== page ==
GENEALOGY-DNA-L ArchivesArchiver > GENEALOGY-DNA > 2003-07 > 1058825972
From: David Faux <>
Subject: Re: [DNA] Re: GENEALOGY-DNA-D Digest V03 #474
Date: Mon, 21 Jul 2003 15:19:37 -0700 (PDT)
Yes, I agree with everything you say below and suspect that many of your comments apply to my mother - in - law's 100% Southern Appalachian heritage (woops, Alabama is not in the Appalachians - make that 90%). This is a very unfortunate situation, and as a genealogist, it poses what might be insurmountable problems.
I had initially hoped that the DNAPrint test would provide the suspected Native North American result with respect to my mother - in - law (which it did - 10%), then I could bull my way through the documentary sources and locate the source of the Native DNA. Two major problems. One you outlined below. The second, the DNAPrint test is wholy unreliable for minority ancestry. No matter what figures you have, they are suspect. The test does not perform "well" below 50% ancestry, Native American alleles are showing up in India, Russia and Korea; and East Asian alleles are showing up at relatively high rates where they "shouldn't" (e.g., among some PA Dutch). These problems simply confuse an already chaotic picture.
I guess I can thank my lucky stars that the British were very meticulous in their centralized record keeping, and that by comparison Canadians (such as myself) have a much easier time documenting Native American ancestors (mine back to the mid 1600s).
I wish there was an answer that would prove satisfactory - however even if the DNAPrint test did what it was supposed to do, it cannot tell us anything about the tribe(s) / Nation(s) of Native ancestors; at least not yet.................
dfeedspm <> wrote:
I suspect very strongly that John Chandler will wish to offer a comment of
two on the statistical - probability aspect of your question.
My two cents, for what they are worth, are that the results at any of these levels noted below are essentially meaningless unless you have confirmation (cross - validation) from other sources - such as a fully documented genealogy."
This is a gray area, that will not allow current geneological methodology reliance on "offical documentation" to solve due to the below factors.
Respective to the Southeast U.S, if this fully documented geneology validation is based on Census records as to "race", that validation should be rejected as positive proof of ancestrial "race", as the census is inaccurate for racial description of southern families who have been in North America for the past 400 years. i.e, The Faircloth family of former US Senator Faircloth from Sampson County NC, is listed as white in the census records, they have assimulated Coree Indian lines, these lines assimulated into white family groups, and the Faircloths are indicated as white in the census.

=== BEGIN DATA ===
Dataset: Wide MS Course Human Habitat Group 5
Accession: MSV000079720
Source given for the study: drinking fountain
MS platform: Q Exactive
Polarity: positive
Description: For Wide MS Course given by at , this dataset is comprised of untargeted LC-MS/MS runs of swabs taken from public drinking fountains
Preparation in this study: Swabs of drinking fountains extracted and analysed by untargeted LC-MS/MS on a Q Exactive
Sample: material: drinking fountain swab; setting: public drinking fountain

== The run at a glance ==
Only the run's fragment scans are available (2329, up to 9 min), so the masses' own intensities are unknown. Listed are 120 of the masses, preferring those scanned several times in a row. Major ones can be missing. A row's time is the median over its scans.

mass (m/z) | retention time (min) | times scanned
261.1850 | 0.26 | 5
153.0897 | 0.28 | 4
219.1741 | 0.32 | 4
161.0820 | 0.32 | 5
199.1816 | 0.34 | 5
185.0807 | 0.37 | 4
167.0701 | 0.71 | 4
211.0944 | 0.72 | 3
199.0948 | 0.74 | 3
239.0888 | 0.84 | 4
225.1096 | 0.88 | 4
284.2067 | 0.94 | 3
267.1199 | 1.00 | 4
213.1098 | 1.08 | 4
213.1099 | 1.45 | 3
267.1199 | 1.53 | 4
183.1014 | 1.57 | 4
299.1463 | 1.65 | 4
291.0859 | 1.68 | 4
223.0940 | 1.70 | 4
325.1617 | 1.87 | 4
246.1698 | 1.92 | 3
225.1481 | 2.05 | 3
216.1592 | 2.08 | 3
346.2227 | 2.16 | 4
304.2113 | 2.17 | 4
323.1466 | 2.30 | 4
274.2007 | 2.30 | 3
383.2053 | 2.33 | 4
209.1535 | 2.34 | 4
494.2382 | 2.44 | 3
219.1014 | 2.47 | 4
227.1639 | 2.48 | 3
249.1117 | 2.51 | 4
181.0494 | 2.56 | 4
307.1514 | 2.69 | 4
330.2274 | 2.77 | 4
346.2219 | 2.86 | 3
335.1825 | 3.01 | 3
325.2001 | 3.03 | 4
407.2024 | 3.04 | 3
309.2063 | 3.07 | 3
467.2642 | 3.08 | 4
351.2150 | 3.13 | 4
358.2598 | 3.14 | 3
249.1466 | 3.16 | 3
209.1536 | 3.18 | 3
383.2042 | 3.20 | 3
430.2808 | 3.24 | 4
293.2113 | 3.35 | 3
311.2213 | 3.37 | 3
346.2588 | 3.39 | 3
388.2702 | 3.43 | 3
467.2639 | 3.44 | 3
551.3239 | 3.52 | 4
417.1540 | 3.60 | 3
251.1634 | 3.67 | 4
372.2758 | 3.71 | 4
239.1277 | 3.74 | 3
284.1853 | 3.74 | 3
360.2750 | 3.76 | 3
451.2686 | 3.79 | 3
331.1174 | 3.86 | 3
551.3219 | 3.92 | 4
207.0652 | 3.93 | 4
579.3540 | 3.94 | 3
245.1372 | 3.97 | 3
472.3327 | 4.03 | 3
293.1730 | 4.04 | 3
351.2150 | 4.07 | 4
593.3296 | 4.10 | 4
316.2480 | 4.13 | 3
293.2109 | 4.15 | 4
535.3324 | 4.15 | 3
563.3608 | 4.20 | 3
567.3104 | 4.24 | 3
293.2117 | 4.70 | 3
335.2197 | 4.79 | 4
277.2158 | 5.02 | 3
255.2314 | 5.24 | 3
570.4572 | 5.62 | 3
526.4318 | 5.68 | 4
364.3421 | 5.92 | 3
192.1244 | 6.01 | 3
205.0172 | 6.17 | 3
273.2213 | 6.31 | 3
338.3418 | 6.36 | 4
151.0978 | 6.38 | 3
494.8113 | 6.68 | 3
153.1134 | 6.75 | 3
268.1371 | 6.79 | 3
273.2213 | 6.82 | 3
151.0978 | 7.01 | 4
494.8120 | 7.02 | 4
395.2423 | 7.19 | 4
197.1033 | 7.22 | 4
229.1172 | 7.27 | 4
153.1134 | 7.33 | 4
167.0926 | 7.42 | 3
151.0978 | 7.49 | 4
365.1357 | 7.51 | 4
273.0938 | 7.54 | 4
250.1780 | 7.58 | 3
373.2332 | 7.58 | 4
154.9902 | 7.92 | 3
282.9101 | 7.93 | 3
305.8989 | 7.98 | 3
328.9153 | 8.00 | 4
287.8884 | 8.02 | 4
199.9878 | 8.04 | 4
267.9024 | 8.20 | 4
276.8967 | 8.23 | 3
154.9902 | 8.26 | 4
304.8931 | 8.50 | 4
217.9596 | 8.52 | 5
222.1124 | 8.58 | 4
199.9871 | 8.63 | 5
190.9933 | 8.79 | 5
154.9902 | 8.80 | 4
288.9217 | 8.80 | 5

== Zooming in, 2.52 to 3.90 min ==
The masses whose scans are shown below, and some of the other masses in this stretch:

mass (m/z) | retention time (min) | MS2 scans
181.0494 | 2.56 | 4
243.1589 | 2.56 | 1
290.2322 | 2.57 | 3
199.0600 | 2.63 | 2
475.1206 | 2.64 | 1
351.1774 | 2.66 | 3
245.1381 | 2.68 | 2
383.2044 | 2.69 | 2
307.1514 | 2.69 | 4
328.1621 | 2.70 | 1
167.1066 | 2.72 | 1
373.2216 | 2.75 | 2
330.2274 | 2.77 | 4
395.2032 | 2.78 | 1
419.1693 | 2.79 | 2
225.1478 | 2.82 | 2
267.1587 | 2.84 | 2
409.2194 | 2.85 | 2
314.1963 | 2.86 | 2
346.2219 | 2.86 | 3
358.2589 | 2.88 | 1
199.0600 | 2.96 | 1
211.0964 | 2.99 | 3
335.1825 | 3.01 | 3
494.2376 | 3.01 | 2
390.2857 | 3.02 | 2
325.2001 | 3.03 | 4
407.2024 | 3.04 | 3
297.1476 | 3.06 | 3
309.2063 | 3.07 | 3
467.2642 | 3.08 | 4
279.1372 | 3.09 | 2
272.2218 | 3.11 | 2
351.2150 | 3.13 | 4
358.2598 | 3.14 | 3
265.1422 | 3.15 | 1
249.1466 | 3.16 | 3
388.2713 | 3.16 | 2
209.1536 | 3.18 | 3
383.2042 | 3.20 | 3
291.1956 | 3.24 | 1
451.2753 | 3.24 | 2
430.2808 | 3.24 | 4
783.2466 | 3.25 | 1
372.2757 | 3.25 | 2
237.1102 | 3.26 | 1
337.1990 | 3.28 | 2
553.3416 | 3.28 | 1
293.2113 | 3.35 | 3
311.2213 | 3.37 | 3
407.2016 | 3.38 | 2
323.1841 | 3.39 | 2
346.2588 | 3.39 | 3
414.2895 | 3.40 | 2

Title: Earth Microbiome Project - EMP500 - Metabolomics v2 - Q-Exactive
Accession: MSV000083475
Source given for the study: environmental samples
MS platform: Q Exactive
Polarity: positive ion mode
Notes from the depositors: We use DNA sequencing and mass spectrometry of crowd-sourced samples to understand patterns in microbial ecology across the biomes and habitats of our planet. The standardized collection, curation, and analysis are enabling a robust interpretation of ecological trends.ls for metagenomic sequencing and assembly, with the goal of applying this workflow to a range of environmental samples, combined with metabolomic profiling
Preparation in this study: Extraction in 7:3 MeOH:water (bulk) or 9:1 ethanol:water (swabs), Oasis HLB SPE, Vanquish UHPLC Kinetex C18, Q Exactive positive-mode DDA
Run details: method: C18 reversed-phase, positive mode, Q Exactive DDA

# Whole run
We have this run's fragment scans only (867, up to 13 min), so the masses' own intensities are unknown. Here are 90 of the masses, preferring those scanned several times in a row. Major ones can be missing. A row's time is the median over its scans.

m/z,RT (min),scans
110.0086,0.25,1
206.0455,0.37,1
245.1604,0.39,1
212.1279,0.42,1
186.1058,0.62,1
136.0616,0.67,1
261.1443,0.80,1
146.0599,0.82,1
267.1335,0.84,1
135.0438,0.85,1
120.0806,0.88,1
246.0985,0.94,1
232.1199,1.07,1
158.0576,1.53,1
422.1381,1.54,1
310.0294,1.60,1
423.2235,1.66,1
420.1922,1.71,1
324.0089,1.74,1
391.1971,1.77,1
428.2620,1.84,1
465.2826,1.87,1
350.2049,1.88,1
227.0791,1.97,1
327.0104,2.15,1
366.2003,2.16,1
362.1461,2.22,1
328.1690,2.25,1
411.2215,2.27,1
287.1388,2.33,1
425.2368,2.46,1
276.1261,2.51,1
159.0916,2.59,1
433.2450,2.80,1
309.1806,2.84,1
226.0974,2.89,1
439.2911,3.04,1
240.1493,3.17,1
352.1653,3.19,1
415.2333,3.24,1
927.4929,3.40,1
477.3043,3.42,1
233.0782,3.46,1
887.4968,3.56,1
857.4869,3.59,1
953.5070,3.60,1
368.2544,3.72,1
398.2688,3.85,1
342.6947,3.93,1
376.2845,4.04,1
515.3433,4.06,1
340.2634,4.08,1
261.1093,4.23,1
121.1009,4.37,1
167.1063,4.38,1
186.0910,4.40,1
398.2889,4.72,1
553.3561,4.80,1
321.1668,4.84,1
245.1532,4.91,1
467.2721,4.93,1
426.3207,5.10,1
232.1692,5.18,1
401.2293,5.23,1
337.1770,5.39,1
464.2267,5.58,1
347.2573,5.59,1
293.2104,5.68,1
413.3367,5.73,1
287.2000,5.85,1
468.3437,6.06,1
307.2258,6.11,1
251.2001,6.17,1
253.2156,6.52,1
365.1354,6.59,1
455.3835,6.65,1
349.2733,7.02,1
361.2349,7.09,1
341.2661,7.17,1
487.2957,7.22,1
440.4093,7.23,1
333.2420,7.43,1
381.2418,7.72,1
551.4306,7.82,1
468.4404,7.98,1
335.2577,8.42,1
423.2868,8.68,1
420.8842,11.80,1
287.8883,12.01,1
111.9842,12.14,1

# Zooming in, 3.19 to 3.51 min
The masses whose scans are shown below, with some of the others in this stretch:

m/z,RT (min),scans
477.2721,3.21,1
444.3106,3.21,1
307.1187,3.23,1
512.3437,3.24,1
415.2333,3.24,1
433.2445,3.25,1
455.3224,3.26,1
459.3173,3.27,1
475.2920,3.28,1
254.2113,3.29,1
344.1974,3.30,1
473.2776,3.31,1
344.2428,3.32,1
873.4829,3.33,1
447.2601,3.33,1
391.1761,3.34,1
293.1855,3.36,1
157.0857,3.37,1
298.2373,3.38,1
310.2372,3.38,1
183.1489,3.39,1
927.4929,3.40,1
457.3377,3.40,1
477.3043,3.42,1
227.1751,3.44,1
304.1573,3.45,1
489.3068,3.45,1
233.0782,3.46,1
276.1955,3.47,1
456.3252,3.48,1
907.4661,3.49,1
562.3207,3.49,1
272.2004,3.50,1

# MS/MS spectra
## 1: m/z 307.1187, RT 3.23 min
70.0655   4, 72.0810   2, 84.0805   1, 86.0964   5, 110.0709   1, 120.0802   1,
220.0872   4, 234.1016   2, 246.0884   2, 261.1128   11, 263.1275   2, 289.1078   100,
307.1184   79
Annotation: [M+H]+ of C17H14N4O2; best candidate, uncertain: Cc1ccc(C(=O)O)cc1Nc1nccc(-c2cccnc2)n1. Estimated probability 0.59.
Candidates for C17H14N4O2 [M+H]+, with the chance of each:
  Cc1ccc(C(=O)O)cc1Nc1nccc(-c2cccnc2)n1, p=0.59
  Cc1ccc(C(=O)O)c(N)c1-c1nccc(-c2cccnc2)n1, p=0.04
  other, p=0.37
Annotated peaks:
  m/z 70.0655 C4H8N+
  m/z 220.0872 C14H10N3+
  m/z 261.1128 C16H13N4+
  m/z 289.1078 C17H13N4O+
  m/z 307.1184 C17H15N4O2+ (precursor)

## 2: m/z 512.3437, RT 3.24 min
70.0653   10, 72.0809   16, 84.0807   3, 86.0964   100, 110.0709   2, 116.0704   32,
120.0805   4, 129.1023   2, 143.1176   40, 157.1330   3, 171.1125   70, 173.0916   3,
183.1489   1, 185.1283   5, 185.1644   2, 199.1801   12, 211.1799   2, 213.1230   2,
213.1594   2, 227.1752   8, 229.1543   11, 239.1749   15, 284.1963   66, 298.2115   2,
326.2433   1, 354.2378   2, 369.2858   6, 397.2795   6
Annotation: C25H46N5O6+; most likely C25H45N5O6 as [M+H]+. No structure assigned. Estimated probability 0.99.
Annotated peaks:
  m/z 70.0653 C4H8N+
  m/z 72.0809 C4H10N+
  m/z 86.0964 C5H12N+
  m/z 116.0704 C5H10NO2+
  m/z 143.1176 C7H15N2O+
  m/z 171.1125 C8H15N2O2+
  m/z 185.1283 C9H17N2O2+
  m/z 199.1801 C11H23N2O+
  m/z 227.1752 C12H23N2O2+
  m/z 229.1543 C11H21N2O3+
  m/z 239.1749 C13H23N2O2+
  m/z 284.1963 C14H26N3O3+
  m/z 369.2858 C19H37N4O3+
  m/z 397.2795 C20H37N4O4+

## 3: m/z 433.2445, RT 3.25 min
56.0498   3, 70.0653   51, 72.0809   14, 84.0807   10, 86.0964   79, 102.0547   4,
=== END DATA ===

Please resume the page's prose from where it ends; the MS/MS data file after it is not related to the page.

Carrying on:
If the Faircloths took a DNA print test, it would indicate NA percentages and would create a variance from avalable official census indication of racial status.
In addition there was a hugh slave trade of Indians in the eastern US, some of those contributed genetic factors to modern "white people", some of those slaves were taken to Europe and sold there, if white people with unknown Indian slave ancestors took a DNA print test, then they would have variances that differ from official census records as to race.
See this link for an essay on the assimulation of Indians in the South East U.S. into "white status on census records.
"There are simply far too many people testing "positive" for Native American who have no paper trail whatsoever to support these findings."
See the above, in addition, courthouses were burned intentionally and non intentionally in the south, part of the result was destruction of paper trails as to racial identification records.
In my own opinion, this NA variance stems from several areas.
One is the ignorance of the history of genocidal assimulation of indians into white lines, in order to pass as white to survive, in addition, non understanding of the scope of the Indian slave trade and the integration of the historical facts of genocidal assimulation into geneology, to allow full understanding of who we actually are.
Another is refusal to consider the census as invalid for racial identification.
To join Ancestry.com and access our 1.2 billion online genealogy records, go to:
Dr. David K. Faux, P.O. Box 192, Seal Beach, CA, 90740, USA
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